Daisy arrived on March 8, 2009. She was approximately 8 weeks old when she was brought in by Orange County Animal Services. Upon examination, Daisy had a visible head tilt and was circling her holding cage. This suggested neurological damage and was thought to be from possible toxin ingestion. After a month of treatment, Daisy stabilized but did not make a full recovery. Due to permanent neurological damage she was not a candidate for release.
Facts about The Eastern Gray Squirrel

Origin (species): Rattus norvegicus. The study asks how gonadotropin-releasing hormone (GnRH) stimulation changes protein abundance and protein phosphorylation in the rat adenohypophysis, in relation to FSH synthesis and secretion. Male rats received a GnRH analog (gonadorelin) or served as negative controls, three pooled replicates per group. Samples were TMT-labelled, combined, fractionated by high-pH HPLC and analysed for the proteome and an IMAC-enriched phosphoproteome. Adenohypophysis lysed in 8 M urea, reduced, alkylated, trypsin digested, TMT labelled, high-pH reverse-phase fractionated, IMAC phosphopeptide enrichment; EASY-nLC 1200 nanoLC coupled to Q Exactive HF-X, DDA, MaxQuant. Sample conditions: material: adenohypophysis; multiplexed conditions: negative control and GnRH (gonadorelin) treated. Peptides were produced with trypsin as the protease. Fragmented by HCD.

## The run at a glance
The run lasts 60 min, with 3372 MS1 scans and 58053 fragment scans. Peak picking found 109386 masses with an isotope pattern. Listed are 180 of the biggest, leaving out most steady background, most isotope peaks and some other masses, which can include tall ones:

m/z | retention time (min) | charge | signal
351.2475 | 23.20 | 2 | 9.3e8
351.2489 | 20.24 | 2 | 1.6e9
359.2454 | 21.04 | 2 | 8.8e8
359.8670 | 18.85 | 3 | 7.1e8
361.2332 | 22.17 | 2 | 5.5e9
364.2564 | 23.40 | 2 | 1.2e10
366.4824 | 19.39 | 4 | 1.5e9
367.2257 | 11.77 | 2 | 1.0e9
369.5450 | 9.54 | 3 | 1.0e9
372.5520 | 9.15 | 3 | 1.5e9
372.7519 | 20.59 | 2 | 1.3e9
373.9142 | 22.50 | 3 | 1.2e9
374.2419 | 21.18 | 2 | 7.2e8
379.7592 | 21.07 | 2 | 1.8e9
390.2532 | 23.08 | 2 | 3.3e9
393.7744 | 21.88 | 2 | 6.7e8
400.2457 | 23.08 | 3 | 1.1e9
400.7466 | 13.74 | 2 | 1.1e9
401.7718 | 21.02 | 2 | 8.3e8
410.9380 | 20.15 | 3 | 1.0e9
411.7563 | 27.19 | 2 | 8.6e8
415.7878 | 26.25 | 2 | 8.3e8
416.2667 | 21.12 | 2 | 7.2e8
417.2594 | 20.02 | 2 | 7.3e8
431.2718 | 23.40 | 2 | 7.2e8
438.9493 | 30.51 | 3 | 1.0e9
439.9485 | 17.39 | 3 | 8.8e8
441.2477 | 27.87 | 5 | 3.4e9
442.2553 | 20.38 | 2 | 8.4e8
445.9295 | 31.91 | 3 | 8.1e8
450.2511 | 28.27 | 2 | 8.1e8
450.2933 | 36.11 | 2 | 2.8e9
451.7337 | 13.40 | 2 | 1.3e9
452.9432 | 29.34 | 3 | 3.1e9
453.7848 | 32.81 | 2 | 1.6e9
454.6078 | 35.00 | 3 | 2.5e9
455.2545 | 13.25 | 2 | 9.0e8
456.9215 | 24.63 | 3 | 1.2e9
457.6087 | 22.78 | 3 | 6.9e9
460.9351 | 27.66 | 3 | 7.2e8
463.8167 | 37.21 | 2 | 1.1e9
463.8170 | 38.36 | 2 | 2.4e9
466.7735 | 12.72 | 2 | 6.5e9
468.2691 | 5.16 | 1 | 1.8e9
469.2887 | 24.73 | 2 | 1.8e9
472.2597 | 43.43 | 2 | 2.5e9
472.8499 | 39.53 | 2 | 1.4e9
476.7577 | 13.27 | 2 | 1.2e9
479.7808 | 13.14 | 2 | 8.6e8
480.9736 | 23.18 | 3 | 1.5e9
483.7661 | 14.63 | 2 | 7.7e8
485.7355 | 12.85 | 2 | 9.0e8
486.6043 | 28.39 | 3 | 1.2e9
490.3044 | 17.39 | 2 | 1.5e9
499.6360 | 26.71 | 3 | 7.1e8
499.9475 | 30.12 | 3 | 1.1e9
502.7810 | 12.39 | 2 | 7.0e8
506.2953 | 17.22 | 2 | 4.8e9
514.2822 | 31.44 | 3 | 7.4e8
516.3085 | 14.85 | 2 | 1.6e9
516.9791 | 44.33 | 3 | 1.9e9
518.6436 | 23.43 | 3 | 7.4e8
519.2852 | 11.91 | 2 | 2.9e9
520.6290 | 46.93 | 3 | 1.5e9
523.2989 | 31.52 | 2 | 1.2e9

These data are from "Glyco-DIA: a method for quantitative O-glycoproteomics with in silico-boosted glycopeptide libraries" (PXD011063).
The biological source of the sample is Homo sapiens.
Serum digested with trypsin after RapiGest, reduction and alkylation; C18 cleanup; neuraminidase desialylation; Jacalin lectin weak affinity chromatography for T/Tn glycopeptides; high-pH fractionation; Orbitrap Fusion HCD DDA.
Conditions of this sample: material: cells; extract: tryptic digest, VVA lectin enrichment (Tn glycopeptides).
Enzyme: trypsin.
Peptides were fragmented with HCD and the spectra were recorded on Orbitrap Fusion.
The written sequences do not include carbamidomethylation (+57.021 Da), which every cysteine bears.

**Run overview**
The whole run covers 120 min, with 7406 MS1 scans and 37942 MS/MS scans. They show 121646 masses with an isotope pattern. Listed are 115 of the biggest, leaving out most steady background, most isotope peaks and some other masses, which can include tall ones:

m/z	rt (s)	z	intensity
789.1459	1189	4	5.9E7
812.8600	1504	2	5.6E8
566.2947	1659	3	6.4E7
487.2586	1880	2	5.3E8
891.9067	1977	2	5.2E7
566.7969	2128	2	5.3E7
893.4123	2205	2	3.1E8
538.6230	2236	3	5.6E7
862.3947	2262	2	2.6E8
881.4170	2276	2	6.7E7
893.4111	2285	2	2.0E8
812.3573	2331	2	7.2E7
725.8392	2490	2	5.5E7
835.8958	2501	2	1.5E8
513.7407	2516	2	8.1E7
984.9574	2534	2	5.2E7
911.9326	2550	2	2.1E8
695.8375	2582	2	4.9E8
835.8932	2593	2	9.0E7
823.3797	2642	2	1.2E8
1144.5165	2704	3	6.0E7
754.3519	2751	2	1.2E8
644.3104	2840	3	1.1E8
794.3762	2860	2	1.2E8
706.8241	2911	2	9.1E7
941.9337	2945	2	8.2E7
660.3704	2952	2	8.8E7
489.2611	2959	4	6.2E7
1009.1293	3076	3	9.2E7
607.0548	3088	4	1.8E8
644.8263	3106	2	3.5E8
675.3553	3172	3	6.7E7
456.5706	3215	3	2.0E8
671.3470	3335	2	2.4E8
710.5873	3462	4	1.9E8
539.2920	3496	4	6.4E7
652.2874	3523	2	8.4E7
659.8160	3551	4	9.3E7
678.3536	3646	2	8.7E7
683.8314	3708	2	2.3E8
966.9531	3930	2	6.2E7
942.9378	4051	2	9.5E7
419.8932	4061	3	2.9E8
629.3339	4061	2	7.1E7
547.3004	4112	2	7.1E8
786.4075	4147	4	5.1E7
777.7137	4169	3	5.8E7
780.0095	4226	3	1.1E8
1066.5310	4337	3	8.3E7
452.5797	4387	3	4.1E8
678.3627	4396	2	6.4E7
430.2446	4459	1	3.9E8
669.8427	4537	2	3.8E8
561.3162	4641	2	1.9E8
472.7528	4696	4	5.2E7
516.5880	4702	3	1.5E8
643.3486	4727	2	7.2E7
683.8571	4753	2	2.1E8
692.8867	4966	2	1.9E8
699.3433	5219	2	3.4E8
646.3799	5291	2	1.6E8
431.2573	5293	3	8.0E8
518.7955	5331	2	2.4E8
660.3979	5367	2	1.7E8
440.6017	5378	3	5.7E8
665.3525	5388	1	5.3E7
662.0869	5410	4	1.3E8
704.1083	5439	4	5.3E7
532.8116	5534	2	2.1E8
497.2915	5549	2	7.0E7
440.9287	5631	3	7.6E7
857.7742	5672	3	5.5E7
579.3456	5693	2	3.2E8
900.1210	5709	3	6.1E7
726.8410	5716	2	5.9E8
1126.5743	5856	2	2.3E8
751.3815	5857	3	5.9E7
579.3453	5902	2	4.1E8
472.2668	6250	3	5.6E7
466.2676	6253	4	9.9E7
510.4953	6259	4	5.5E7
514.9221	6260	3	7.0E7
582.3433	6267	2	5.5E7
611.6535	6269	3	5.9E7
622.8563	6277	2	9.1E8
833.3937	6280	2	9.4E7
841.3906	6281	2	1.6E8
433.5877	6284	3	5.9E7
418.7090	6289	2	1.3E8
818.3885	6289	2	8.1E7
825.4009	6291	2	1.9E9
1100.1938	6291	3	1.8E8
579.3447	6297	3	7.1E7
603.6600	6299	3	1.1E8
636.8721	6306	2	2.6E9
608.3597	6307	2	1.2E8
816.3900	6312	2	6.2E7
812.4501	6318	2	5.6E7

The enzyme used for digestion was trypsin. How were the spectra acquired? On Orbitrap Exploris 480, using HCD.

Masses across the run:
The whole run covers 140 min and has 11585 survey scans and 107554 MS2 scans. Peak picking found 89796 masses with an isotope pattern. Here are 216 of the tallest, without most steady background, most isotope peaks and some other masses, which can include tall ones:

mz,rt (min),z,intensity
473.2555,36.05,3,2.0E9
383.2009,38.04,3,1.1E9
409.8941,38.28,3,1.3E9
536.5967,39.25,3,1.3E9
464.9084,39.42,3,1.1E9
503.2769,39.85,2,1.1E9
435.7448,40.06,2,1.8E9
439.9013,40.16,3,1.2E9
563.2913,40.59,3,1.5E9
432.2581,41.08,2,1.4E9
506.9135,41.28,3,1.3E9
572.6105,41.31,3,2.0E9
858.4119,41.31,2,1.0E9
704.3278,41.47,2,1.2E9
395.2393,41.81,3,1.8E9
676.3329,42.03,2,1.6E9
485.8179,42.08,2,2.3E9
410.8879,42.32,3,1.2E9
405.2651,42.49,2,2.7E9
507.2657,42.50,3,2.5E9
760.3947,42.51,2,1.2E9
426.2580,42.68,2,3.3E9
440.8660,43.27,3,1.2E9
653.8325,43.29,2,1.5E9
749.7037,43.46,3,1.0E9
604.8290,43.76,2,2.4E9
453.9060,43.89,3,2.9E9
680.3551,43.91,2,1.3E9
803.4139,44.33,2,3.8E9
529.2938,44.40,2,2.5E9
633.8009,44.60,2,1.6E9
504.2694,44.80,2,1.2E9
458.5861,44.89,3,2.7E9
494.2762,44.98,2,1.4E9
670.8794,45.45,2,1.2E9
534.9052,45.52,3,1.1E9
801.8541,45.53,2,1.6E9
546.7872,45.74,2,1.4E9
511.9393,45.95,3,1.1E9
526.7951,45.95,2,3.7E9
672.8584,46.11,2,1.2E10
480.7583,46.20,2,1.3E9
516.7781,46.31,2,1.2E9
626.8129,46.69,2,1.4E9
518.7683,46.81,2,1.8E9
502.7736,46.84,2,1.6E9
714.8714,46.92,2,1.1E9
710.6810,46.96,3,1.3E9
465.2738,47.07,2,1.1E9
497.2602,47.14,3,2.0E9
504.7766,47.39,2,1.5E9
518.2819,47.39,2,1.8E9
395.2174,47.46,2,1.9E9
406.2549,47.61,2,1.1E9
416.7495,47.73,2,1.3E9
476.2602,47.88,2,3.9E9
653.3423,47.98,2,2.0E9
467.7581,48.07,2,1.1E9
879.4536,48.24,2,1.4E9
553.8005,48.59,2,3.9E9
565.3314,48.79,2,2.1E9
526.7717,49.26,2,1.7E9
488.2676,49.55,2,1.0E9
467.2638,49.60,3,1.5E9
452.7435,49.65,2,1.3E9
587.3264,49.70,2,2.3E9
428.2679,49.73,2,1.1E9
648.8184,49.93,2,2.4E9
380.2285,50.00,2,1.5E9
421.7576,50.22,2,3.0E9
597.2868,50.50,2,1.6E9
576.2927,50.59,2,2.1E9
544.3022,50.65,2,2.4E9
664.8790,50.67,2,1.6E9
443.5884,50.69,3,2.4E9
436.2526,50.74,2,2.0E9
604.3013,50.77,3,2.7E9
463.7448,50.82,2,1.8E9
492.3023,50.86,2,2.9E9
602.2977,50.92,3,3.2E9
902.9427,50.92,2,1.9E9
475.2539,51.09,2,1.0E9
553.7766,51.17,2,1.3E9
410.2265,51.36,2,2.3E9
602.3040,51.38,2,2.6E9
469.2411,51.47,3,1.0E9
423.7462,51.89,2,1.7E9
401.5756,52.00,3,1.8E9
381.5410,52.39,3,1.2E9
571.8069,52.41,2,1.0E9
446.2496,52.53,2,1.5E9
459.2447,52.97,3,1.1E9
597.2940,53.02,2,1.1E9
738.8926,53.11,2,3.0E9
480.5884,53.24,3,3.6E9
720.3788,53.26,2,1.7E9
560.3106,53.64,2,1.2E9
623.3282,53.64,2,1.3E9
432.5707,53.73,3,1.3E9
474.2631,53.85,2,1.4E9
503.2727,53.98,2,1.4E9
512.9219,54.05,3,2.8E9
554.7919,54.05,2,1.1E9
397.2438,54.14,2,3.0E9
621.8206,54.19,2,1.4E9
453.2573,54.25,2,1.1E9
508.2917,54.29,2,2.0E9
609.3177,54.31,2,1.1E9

As the name suggests, the eastern gray squirrel has predominantly gray fur, but it can have a brownish color. It has an usual white underside with a large bushy tail as compared to the typical brownish-orange underside of the fox squirrel. Particularly in urban situations where the risk of predation is reduced, both white and black-colored individuals are quite often found.
The native range of the eastern gray squirrel overlaps with that of the fox squirrel, with which it is sometimes confused, although the core of the fox squirrel’s range is slightly more to the west. The eastern gray squirrel is found from New Brunswick to Manitoba, south to East Texas and Florida. A prolific and adaptable species, the eastern gray squirrel has been introduced to, and thrives in, several regions of the western United States.